The player’s ultimate goal is to claim mastery over their chosen region and create a legacy. This will require the player to destroy several nest-like growths called plague hearts and fulfill the goals of their specific leader type. To do this, players will need to scavenge, build up their base, deal with other survivor groups, and develop their community.
Out in the world, players will be engaging in third-person shooter combat and stealth. Back at their base, players will have to choose which facilities best suit their needs and can craft generators, living spaces, gardens, workshops, training facilities, and even recreational spaces. Each of these facilities will have different costs and potential benefits, allowing a ton of different actions such as crafting weapons, managing injuries, or even increasing morale.
In addition to keeping your survivors safe and fed, players will need to manage the wants and skills of their survivors. Each survivor will have different strengths and weaknesses, and players will need to carefully consider if a survivor is a good fit for their community before recruiting them. Some survivors are strong, boasting great health and carrying capacity.
Others will be specialists, allowing the player to construct new facilities or offering a wide range of bonuses. They’re still human, however, and most will also sport some defect or flaw that can range from eating more to being generally unlikeable.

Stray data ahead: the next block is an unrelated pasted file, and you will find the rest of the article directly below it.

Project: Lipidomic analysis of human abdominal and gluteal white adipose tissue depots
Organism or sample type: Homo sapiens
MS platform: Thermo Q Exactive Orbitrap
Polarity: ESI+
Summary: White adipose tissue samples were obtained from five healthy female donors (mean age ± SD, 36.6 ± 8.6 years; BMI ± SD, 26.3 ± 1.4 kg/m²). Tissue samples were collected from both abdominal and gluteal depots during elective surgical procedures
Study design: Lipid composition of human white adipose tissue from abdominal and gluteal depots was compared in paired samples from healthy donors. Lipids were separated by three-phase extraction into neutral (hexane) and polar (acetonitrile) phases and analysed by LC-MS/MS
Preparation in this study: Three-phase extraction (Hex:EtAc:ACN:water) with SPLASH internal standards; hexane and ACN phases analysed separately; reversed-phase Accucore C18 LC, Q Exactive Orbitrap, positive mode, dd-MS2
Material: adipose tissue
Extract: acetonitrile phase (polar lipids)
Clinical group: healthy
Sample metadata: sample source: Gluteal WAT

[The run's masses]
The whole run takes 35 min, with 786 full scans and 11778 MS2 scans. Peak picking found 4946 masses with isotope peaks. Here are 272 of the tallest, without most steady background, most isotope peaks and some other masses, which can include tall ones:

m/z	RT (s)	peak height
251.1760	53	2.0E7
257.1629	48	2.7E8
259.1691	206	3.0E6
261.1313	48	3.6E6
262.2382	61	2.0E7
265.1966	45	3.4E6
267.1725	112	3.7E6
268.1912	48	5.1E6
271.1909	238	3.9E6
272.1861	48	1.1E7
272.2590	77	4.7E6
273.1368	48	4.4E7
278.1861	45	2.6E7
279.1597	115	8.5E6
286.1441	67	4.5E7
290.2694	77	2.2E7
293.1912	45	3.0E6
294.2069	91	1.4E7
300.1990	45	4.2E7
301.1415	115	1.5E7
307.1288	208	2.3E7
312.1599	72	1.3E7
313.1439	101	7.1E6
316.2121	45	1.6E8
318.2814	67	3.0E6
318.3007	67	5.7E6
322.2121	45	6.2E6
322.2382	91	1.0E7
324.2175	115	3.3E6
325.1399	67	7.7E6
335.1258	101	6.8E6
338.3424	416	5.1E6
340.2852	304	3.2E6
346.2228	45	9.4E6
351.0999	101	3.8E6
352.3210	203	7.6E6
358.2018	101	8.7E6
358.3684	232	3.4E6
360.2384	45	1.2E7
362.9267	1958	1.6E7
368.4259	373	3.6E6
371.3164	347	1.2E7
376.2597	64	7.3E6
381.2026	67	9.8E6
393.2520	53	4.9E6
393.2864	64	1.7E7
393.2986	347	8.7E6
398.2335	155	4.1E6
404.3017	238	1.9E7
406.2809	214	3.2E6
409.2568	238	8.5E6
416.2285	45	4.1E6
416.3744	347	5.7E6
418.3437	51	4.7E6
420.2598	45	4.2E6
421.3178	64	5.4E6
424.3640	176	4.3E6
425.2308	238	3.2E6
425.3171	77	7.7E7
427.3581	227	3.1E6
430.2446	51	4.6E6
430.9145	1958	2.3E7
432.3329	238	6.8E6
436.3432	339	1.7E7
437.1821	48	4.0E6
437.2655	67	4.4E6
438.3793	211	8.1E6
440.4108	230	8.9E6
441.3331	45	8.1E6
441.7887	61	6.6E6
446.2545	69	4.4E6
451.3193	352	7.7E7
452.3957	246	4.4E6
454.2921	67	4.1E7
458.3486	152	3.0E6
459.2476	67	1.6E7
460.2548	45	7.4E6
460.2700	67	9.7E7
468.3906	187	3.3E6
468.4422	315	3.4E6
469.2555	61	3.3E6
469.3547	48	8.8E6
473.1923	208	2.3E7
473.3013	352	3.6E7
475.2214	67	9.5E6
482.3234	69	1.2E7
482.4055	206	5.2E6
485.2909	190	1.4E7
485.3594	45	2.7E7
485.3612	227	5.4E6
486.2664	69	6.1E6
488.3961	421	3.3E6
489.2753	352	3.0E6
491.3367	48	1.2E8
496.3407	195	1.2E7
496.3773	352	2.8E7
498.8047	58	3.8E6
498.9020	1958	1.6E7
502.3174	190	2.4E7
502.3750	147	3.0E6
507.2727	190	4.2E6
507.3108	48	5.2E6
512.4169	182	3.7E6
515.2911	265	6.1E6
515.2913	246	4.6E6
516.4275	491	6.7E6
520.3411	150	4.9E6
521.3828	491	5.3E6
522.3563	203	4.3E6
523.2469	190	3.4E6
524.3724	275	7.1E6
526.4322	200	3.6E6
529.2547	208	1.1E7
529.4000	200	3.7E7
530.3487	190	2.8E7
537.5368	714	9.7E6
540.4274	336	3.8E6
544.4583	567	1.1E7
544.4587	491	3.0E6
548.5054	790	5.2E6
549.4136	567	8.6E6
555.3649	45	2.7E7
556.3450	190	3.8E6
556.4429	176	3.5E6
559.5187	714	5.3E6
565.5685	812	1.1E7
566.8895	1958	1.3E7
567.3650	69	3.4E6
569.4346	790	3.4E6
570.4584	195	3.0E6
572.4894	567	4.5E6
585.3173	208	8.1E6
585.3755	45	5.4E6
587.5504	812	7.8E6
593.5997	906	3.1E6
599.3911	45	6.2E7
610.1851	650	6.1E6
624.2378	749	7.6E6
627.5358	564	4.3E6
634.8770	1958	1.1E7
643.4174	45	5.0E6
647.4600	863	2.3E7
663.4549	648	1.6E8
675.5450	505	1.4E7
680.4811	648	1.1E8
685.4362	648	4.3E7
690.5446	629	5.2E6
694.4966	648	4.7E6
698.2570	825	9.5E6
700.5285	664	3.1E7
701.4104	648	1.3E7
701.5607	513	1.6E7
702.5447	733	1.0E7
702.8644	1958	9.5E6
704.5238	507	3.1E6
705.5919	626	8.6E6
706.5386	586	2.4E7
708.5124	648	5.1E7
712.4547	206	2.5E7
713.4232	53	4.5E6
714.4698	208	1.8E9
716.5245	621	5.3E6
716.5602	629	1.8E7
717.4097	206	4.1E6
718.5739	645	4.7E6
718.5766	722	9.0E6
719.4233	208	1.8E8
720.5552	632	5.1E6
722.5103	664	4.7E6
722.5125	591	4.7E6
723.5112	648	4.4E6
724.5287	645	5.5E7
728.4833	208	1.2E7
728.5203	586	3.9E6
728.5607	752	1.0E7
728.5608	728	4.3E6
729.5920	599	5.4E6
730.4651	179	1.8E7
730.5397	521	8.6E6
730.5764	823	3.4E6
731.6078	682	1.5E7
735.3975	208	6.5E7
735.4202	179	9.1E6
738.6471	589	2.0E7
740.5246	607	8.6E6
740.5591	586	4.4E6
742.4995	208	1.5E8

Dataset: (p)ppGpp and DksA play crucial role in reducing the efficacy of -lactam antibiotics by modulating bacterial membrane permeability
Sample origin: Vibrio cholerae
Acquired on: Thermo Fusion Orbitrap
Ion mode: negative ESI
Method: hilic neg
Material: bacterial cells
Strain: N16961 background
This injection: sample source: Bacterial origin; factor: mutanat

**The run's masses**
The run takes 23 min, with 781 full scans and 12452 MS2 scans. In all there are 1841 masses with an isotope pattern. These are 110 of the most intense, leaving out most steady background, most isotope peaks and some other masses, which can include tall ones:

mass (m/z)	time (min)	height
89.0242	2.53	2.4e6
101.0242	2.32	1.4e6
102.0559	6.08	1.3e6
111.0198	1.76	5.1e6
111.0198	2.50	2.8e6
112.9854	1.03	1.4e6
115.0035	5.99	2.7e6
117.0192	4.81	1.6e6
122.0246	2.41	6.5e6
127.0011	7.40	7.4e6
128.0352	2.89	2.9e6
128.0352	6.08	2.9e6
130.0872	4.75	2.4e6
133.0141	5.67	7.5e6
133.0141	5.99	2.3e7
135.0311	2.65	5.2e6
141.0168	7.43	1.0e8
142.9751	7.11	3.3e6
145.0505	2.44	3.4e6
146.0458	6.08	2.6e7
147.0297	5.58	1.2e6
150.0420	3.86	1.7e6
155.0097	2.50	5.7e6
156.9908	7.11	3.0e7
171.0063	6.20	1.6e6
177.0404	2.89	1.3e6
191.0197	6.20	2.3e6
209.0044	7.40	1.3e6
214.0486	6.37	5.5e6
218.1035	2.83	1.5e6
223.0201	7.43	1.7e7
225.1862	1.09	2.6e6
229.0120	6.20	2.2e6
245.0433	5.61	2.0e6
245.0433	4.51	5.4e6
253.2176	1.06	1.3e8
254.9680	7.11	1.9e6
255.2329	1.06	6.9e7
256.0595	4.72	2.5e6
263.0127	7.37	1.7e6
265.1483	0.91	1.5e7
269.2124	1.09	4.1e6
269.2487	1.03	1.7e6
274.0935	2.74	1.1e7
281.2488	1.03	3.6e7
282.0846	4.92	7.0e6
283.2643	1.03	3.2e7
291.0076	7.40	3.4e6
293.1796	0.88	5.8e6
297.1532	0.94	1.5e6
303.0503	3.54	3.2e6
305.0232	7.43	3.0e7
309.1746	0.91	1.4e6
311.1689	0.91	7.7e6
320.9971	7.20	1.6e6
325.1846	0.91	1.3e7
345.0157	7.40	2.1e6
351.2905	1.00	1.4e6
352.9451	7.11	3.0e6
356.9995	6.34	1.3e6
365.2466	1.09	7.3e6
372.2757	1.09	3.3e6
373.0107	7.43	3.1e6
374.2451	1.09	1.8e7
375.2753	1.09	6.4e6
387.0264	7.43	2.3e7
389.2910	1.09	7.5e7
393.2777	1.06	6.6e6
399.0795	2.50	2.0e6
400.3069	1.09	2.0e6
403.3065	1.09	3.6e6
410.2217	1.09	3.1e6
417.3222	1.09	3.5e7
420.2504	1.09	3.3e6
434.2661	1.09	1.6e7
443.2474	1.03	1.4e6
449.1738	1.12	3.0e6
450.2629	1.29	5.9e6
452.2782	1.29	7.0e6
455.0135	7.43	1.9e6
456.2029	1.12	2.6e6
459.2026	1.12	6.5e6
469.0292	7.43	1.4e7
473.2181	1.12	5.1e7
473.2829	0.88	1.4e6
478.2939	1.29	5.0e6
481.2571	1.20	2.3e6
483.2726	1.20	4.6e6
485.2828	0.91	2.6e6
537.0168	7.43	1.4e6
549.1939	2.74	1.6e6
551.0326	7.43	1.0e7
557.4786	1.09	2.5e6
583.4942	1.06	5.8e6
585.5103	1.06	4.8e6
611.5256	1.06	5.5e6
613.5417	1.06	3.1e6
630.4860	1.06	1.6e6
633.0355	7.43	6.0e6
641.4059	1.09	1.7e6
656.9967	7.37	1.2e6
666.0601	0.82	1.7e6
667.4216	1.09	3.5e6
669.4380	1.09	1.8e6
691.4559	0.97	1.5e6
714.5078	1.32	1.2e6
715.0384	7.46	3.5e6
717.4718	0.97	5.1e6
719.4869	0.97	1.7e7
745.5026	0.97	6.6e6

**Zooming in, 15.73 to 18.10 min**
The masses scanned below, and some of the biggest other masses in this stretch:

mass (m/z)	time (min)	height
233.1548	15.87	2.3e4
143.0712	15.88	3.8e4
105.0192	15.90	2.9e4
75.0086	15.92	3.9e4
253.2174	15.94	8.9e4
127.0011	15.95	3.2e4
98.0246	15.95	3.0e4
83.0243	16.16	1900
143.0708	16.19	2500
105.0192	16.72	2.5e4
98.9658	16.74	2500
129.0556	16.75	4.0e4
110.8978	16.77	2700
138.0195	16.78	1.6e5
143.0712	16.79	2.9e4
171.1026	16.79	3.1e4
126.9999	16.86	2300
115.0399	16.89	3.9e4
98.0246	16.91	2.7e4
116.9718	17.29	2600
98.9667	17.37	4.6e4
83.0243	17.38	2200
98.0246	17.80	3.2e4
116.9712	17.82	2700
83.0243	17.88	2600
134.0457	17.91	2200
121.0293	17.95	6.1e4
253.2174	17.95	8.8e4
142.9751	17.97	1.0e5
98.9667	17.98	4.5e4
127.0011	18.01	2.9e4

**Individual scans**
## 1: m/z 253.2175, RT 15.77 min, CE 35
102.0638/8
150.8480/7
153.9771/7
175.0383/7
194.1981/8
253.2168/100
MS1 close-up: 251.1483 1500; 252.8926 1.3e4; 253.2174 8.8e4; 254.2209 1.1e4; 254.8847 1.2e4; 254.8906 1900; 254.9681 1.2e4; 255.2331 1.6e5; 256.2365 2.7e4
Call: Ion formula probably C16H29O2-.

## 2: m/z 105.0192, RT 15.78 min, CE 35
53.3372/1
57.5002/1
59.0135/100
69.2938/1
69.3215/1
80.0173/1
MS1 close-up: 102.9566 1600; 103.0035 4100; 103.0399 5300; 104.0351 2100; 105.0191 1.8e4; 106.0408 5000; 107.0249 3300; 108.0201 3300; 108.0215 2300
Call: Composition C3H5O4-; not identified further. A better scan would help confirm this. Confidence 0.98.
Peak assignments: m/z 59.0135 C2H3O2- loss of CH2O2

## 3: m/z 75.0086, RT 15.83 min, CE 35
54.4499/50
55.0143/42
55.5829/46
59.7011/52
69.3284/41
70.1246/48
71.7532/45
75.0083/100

Developing a thriving community from these intrepid survivors is the name of the game, and each member of the community will level up their skills as they perform tasks with them. Equipping survivors and specializing them for different needs is a big part of the challenge and part of the fun. Remember, though, this is the apocalypse, and death is final. One wrong move could lead to the death of one or all of your precious survivors.
All of the interconnected systems this game has to offer makes it addictive, fun, and challenging. It isn’t just a static map either, and the undead won’t let you get off easily. Wandering hordes may besiege your base, infestations will need to be culled, and plague hearts may actively try to hunt you down if you draw too much attention.
As awesome as all of these systems are, the one flaw that develops from having so much to do is the constant feeling of being rushed. This game is very busy, and just about everything has a relatively strict time limit.